Published in the March 25, 2021 edition.
By MARK SARDELLA
WAKEFIELD — Representatives of Northeast Metro Tech were at this week’s Town Council meeting to present their FY 2022 budget. They also talked about their plans to construct a new vocational school with assistance from the Massachusetts School Building Authority and addressed some early concerns from abutters related to construction and other aspects of the project.
During the public participation portion of the meeting, June Circle resident Bob Brooks expressed concerns that he and his neighbors have with the potential disruption of constructing a new Northeast Metro Tech school and a new access road near June Circle. He also noted that future construction of a new Wakefield Memorial High School would also impact the neighborhood.
According to Brooks, the abutters concerns include possible blasting, construction noise, water runoff near wetlands, traffic issues, public safety and communication/transparency surrounding the project and decision making.
“On behalf of my June Circle neighbors and other concerned residents I am here to ask that a separate forum be held with the appropriate parties for our questions to be addressed and our concerns and suggestions to be heard,” Brooks said.
He wondered if the Town Council had taken into account the non-reimbursable (by the MSBA) costs of a new Northeast Metro Tech and a new Wakefield Memorial High School. He also wanted to know the impact of the projects on the tax levy and whether a debt exclusion would be needed.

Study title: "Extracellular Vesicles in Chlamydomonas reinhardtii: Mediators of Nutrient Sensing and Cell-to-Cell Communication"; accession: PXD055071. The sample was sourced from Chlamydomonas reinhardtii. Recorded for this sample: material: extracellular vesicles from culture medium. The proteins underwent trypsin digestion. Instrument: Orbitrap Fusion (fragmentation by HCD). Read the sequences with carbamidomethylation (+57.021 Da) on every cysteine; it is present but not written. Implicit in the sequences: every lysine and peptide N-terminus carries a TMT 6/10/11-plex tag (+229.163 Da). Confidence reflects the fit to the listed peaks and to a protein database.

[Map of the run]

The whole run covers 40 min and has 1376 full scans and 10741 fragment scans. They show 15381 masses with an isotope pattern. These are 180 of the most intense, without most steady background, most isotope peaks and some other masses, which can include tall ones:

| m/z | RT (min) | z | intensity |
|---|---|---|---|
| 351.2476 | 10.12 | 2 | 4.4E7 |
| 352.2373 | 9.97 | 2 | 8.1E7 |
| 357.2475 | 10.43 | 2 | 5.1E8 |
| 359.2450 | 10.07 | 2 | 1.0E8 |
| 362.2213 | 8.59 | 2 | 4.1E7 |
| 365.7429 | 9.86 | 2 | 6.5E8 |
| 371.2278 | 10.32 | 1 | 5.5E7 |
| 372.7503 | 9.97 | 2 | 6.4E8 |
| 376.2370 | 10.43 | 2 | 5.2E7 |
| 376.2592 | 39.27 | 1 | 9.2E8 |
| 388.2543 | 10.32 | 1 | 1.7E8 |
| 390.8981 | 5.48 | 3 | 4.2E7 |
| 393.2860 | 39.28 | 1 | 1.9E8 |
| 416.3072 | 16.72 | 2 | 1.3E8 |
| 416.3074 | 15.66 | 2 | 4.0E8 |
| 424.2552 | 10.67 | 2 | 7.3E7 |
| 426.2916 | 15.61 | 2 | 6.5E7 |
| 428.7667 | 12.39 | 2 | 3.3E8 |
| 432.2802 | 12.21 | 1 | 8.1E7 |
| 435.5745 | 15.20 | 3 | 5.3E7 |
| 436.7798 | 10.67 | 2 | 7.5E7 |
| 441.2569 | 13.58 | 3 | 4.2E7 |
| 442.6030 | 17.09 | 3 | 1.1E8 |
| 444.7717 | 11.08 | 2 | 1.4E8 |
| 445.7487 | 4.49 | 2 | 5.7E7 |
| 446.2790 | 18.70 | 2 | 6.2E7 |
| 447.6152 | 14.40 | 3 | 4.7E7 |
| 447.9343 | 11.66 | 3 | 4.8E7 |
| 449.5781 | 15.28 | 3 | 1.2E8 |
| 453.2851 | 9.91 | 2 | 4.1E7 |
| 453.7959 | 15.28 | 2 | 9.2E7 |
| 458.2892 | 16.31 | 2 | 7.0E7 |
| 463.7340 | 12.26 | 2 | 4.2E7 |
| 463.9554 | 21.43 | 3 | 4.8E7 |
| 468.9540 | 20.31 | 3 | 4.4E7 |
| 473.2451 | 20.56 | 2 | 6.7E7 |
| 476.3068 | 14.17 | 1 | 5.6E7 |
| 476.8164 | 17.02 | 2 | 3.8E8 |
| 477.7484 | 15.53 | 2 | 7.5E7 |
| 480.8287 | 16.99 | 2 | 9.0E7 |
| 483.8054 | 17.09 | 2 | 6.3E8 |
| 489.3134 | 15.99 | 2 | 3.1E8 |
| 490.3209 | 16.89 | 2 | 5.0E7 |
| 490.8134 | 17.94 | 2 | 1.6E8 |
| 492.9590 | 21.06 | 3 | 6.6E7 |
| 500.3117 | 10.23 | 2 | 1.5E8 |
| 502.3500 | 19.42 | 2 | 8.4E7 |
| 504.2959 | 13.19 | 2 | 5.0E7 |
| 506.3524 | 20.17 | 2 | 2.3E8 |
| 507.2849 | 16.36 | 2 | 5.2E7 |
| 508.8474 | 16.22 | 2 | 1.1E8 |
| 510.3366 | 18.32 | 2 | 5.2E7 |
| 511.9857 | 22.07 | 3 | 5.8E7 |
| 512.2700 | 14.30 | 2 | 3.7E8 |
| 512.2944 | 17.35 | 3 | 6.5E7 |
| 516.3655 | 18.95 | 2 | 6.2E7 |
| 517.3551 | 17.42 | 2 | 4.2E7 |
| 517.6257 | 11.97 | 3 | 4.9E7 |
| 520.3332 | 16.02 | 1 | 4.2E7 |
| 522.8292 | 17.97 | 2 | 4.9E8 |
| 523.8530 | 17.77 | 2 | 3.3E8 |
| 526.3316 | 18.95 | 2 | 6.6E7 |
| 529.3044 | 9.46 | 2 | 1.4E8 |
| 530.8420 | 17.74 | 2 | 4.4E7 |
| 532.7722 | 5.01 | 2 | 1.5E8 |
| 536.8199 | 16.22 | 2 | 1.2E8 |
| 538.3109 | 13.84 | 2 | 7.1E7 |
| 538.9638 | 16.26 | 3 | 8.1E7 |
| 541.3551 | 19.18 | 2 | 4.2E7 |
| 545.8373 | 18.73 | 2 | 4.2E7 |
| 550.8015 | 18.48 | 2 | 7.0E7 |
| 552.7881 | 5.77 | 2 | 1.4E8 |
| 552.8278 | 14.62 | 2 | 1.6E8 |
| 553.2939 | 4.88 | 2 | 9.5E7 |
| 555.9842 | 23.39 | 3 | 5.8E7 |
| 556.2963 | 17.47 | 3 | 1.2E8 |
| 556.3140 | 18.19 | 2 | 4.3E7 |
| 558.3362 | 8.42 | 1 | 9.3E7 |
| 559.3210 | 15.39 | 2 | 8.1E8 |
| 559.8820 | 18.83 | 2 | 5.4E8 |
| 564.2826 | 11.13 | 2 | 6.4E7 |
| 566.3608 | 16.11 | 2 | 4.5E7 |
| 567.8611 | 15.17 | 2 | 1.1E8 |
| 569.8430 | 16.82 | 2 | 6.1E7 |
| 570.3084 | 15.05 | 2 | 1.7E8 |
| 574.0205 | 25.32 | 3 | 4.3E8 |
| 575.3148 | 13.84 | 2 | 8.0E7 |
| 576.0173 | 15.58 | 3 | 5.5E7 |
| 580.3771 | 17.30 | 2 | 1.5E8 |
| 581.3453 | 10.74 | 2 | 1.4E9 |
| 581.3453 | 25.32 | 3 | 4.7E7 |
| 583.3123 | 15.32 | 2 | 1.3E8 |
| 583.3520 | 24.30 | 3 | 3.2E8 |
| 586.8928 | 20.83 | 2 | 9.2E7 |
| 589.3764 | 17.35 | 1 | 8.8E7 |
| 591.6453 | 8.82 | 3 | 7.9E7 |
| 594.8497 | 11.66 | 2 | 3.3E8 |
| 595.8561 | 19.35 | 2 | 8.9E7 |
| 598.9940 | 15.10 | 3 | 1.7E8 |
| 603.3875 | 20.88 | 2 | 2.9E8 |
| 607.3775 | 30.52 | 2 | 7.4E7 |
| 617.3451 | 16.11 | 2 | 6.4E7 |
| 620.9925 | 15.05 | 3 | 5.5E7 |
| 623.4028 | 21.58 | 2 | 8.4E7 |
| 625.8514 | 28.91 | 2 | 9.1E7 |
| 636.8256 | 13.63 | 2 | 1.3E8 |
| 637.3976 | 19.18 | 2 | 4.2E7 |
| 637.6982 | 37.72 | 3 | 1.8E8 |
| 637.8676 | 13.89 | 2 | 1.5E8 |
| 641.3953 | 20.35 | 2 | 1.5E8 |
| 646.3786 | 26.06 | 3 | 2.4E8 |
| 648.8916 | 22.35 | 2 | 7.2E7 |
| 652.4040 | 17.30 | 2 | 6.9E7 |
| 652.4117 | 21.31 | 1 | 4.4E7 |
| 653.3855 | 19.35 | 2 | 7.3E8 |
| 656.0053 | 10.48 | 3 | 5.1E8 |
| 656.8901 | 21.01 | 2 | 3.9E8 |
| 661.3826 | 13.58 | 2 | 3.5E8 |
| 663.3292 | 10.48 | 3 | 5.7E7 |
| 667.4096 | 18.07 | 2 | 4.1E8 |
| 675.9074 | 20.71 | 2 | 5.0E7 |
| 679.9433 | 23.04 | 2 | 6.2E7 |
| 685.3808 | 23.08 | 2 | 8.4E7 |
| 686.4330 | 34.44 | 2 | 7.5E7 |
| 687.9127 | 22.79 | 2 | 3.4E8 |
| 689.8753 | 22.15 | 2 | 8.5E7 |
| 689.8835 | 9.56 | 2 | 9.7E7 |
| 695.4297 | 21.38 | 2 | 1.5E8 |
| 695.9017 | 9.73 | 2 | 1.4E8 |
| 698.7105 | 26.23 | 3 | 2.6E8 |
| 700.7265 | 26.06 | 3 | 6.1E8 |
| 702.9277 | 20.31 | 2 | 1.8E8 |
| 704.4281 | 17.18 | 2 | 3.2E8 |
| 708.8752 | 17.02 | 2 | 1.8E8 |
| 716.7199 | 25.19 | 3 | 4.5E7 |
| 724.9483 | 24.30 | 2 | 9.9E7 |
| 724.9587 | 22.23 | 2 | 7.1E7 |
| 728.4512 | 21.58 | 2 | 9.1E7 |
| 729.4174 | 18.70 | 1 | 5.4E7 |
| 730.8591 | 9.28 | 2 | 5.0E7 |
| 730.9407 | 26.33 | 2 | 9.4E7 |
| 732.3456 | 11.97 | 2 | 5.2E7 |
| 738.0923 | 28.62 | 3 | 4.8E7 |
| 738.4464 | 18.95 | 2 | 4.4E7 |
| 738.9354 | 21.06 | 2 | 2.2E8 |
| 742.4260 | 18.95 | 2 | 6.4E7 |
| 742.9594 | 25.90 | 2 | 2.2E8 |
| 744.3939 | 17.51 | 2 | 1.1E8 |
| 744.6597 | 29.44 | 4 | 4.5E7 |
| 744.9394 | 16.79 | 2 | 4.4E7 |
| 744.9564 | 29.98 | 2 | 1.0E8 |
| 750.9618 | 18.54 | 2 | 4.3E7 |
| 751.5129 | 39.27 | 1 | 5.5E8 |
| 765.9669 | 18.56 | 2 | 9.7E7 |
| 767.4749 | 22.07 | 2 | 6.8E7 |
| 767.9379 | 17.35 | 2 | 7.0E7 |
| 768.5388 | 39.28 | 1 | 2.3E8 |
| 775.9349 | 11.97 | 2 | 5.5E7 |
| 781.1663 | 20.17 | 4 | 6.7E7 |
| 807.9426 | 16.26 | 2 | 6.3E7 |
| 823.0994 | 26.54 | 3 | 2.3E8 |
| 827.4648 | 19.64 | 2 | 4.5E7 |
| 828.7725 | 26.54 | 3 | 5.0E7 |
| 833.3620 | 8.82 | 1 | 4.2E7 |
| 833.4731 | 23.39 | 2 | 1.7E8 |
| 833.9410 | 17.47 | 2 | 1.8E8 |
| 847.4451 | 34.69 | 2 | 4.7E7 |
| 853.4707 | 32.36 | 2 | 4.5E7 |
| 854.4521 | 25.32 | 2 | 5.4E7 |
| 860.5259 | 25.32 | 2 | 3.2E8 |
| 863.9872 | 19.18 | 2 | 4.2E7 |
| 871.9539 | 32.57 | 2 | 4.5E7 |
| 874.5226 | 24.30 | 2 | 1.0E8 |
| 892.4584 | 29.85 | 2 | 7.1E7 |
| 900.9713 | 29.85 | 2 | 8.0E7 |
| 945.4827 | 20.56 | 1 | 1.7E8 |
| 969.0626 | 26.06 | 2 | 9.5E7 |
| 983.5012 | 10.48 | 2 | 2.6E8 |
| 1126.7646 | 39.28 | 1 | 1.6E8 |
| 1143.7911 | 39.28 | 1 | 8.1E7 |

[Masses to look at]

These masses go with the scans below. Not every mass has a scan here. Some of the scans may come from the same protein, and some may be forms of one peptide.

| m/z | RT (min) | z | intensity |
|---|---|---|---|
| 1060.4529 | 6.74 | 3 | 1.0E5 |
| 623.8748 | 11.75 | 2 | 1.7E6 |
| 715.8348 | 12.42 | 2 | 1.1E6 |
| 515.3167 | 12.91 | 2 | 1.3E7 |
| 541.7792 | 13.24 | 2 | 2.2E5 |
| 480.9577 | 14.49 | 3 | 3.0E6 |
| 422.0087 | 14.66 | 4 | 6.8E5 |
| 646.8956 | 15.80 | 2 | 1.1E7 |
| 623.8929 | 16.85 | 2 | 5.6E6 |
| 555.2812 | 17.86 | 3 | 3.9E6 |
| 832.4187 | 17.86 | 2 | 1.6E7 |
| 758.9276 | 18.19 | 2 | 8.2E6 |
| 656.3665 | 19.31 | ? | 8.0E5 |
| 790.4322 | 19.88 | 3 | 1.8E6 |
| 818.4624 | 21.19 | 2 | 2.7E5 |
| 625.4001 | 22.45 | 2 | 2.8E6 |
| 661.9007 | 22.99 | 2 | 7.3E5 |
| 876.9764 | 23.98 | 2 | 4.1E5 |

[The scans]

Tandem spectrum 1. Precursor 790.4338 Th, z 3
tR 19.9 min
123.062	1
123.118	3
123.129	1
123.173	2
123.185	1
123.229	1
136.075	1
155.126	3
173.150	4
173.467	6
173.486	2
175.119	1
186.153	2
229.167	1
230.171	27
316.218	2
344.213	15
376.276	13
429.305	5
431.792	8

Northeast Metro Tech Superintendent David DiBarri said that everything would be addressed as the MSBA process moves forward. He noted that the first press release about the new school project went out four years ago. He said that the process has been “extremely transparent,” although recently COVID has hindered that. He noted that the school maintains a web site where all the plans are laid out and a Facebook page for the project is in the works.
He also addressed concerns about the planned new access road off Farm Street to the east of June Circle. He said that the sole purpose of the road would be to alleviate traffic in Wakefield. He said that the entrance to the road will likely be in Saugus.
DiBarri said that Northeast has always opened its doors to Wakefield and enjoys a great relationship with town leaders and departments.
“We hear what the neighbors are saying and what the town is saying,” he said, promising to address all concerns as the process moves forward. He said that the goal was to minimize disruption to neighbors.
Town Accountant Kevin Gill presented the Vocational School budget, which includes several other regional schools that students from Wakefield attend, in addition to Northeast Metro Tech. He said that the total vocational school budget request for FY 2022 was $1,909,388 – up $335,115 from the current year.
The total proposed budget for the regional school is $29,861,016. This represents an increase of $1,099,949 over the current year’s budget.
Northeast Metro Tech Director Jay Picone presented the Wakefield-specific budget numbers for Northeast Metro Tech. He said that Wakefield’s total FY 2022 assessment is $1,732,232. The $301,074 increase was primarily due to an increase of 18 students from Wakefield, Picone said.
He noted that the school will use funds from its Excess and Deficiency Account to help keep the increases to the assessments of member communities to a minimum.